Michelle: So I'm thinking about all these digital networks and and emerging technologies as you mentioned before. I guess what technologies that are are more most concerning to you and I don't just mean artificial intelligence, but anything that that you know that's on the horizon that how do you how do you categorize the threat level when it comes to technologies.

Adam: I should start by saying we shouldn't look at it as a threat, we should look at it as an opportunity because the United States has benefited asymmetrically from the digital economy, where all the major companies are based and it's our openness to innovation and willingness to run the experiment and let people try things that has made us the leader. And if we keep doing that, it should continue to benefit us asymmetrically, especially as you've seen China pulling back on its tech industry because of fears that it's creating an alternative power base or that it's destabilizing social relations which ultimately threatens the control of the Chinese Communist Party. And so it's our openness, our willingness to experiment, to allow innovation, that is our biggest advantage, and we shouldn't allow fears of particular technologies to blind us to that we have to keep running the race. We have to keep running the experiment and being open so that we can, especially so that we can stay ahead from a foreign policy perspective. Answering the question more directly, are there particular technological developments that are worrying or threatening from the US perspective? Sure. I don't think it's cause for panic, but these are things we should be aware of. You talked about AI and generative AI there's certainly a concern that Gen AI could be used, for example, to generate phishing emails or other types of spoofing that could enable hacking or other malicious behavior online. So that's something that if we have to be concerned about, have to be aware of, we have to hope that the platforms that hold most of our sensitive data are developing defenses to detect that and stop it, and there's every reason to believe that we'll be up to that challenge. One thing that does concern me is China's advantage in manufacturing dual-use goods. What do I mean by that? Dual use is something that is overtly civilian, but in a conflict,  can be put to military use. Well before World War 2, the United States was the world leader in manufacturing dual-use goods like aircraft and cars, we no longer have, and we use that manufacturing base to become the arsenal of democracy. You've got the Ford production line you flip it over to tanks when the war starts, and then you flip it back again at the end of the war. The Ford production line is not what it used to be, and we don't have production lines for many other things that are important in armed conflict, so a great example here is drones. There's a Chinese company called DJI that is the overwhelmingly dominant player in consumer drones, and we have a few smaller players that are very good but don't have anywhere near the scale or manufacturing capacity that DJI does, just because people keep buying DJI, it's cheaper. And US consumers buy overwhelmingly DJI. Well, you might say, what's the harm in that? These are just toys. You fly it around you. Take some nice pictures. It's not shooting missiles or anything. Well, if you look at Russia and Ukraine, each side is expending 10s of thousands of these drones almost per month, I  want to check that number, but it's a vast, vast number. They're cheap. They're easy to destroy, but you can keep throwing more and more of them up there for things like artillery spotting, reconnaissance, and so forth. If we get into an armed conflict with China, China's got the production lines at the ready to deploy slightly modified versions of these things as reconnaissance drones, as one-way suicide munitions, etcetera. And we don't have the production capacity. And so that's a real worry. We have to see some of these decisions we're making it seem purely economic against the backdrop of an armed conflict that, unfortunately, is a very realistic possibility, that doesn't mean we want it to happen, but the best way to prevent it from happening is to show them that we're absolutely prepared for it if it comes. So I'm concerned about that as well.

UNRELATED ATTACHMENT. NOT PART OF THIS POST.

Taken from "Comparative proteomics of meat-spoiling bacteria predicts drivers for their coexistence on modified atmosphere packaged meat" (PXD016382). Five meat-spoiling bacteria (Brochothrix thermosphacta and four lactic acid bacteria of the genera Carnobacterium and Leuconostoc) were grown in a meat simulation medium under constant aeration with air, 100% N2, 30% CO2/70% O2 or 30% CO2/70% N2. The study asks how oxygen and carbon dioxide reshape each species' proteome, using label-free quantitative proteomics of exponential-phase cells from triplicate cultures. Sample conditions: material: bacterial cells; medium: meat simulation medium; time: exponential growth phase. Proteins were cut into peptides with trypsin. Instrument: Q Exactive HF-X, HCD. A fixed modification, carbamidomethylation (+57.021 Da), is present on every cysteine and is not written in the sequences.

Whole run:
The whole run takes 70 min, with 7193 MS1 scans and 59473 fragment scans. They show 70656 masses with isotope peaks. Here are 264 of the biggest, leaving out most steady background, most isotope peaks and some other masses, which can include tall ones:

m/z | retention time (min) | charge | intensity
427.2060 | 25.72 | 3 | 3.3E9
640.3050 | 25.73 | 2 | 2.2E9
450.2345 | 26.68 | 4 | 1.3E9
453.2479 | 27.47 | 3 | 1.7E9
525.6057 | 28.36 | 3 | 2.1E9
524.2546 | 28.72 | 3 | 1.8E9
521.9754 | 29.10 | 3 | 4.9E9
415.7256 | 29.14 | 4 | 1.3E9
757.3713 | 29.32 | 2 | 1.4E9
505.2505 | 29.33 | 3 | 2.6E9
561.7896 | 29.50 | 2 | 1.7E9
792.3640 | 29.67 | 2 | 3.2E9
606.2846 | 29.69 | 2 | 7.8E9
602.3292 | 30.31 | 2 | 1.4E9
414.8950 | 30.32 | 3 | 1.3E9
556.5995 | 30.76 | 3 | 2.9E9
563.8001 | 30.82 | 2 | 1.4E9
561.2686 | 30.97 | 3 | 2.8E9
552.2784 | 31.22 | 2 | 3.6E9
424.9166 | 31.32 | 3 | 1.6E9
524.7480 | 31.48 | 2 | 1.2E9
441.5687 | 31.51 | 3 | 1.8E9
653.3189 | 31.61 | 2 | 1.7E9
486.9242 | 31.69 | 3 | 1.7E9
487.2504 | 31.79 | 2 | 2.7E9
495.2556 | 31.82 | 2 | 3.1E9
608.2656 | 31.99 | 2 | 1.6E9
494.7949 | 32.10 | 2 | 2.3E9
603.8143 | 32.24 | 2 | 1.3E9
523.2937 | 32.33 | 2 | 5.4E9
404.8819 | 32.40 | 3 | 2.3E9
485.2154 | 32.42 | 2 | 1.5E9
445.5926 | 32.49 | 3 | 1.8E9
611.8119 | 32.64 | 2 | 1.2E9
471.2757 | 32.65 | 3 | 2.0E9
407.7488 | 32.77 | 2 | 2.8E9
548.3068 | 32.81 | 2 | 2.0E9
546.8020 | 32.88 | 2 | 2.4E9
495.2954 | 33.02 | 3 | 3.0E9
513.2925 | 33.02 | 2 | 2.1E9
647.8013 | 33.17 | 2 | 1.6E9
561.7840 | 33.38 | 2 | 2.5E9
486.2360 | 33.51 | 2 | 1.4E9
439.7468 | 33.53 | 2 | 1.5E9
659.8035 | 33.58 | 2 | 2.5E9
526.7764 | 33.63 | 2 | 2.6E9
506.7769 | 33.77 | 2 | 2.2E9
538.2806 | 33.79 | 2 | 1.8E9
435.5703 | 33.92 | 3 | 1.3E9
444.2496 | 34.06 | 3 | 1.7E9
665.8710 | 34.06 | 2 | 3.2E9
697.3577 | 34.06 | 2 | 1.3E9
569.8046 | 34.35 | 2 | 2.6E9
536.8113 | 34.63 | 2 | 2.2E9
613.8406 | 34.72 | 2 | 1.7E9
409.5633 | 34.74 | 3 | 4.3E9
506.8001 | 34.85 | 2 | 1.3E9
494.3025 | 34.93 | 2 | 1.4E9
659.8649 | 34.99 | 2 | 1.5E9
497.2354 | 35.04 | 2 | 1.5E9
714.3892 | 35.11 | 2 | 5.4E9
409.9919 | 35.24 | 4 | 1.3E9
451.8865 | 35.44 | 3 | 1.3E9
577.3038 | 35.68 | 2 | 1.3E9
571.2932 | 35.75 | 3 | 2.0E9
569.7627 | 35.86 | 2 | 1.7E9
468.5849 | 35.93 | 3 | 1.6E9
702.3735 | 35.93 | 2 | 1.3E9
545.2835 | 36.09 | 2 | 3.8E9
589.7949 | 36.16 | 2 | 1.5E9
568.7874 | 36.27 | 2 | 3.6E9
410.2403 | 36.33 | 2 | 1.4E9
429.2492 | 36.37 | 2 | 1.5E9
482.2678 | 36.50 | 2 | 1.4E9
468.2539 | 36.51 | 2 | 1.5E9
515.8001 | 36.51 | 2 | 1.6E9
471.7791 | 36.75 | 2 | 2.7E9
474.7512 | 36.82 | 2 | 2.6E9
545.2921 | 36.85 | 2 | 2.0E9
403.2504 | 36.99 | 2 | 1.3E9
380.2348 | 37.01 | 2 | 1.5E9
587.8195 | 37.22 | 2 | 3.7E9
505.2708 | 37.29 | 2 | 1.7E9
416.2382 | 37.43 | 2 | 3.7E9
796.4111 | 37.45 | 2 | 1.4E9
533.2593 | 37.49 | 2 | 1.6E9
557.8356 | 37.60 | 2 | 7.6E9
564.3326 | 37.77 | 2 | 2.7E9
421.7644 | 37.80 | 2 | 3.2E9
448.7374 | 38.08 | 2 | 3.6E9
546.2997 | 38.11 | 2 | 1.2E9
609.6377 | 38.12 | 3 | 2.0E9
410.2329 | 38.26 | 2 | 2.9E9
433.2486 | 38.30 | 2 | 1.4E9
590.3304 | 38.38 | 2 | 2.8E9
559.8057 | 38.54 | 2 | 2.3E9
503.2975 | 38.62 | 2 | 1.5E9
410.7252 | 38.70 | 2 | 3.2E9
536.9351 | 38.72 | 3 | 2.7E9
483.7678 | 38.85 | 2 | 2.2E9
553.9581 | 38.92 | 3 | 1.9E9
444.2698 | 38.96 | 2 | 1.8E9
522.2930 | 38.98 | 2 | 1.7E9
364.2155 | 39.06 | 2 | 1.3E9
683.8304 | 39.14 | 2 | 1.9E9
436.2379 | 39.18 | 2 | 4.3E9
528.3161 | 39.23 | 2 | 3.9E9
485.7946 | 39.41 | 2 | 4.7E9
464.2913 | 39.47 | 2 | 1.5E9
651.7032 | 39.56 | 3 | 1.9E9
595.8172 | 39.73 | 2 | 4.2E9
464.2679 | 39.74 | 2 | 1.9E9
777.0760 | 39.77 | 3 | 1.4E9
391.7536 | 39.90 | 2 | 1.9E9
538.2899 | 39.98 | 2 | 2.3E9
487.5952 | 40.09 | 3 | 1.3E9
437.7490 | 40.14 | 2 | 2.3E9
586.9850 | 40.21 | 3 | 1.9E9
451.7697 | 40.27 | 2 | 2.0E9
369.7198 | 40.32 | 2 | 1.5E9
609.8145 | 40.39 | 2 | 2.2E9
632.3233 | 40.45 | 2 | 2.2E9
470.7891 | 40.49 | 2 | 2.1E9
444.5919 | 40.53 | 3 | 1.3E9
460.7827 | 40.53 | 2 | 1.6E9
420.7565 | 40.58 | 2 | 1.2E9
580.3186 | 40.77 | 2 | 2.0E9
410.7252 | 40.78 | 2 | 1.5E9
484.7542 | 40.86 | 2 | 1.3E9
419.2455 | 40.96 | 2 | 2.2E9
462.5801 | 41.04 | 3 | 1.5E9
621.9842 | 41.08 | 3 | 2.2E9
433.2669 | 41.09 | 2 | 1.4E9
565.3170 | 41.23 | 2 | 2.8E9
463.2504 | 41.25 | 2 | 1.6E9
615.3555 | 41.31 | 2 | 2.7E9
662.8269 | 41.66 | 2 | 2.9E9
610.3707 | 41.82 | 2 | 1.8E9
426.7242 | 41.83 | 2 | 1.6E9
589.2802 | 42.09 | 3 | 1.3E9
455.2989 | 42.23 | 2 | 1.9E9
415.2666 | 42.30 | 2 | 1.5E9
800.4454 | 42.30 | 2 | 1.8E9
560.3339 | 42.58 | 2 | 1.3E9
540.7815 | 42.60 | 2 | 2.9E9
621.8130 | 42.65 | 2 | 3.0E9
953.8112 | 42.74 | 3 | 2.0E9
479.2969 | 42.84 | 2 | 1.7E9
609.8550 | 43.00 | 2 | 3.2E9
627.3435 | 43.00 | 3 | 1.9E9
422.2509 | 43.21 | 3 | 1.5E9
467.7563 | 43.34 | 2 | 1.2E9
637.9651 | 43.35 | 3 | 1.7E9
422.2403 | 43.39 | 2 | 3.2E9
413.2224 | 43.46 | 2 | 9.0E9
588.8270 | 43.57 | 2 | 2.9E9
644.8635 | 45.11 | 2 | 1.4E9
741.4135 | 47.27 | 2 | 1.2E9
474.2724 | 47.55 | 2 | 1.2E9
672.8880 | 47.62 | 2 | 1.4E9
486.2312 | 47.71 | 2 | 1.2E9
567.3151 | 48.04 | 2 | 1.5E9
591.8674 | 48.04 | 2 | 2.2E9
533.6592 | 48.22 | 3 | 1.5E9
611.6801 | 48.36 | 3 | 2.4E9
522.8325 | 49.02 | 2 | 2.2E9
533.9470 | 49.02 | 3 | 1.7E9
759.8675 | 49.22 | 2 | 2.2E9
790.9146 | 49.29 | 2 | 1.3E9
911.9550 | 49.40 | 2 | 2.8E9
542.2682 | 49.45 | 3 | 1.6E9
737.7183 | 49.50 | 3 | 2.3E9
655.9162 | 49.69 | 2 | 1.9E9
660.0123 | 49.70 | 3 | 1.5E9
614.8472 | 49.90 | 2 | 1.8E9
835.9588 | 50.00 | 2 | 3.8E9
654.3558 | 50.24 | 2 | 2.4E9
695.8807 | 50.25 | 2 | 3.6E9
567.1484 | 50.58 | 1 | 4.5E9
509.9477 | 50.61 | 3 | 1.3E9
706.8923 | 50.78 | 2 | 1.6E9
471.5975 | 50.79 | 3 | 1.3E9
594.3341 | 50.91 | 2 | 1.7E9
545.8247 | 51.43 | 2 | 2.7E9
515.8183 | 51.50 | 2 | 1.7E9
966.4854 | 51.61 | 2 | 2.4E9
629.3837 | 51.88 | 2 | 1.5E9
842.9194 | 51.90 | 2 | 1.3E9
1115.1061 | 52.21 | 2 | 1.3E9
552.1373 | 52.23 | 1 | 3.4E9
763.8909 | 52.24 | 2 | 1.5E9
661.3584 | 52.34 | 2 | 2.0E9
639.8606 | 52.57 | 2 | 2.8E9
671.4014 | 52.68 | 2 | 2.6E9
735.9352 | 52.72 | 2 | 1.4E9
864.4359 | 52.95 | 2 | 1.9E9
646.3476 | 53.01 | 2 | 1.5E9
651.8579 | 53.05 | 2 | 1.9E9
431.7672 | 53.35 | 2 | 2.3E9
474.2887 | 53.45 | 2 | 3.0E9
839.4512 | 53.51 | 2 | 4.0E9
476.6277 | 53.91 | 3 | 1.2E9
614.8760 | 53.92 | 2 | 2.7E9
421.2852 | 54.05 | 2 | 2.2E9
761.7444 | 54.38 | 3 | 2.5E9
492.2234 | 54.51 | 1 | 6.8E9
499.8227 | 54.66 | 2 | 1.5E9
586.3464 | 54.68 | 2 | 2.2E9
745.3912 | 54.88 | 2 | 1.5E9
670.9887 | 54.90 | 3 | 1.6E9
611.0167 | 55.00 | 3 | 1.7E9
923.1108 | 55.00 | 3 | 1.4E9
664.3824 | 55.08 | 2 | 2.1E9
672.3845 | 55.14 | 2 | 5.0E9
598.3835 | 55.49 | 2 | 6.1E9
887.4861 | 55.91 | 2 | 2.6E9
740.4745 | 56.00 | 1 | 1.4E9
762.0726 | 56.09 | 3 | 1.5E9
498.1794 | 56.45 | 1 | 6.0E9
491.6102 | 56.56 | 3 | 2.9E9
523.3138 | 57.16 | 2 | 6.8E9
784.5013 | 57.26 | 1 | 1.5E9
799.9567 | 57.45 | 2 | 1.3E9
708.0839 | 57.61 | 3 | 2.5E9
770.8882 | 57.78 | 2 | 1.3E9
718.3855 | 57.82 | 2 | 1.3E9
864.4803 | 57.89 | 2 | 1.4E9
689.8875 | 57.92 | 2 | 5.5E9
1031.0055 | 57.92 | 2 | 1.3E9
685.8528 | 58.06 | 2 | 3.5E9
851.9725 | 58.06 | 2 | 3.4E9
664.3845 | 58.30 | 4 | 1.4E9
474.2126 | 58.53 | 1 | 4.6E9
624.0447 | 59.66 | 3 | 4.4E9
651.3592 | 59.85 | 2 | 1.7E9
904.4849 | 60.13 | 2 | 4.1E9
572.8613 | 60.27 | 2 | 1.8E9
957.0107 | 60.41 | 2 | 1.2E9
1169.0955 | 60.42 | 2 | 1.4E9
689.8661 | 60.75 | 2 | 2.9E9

Michelle: And just to push on that a little bit more so armed conflict with China, how do you actually see that playing out?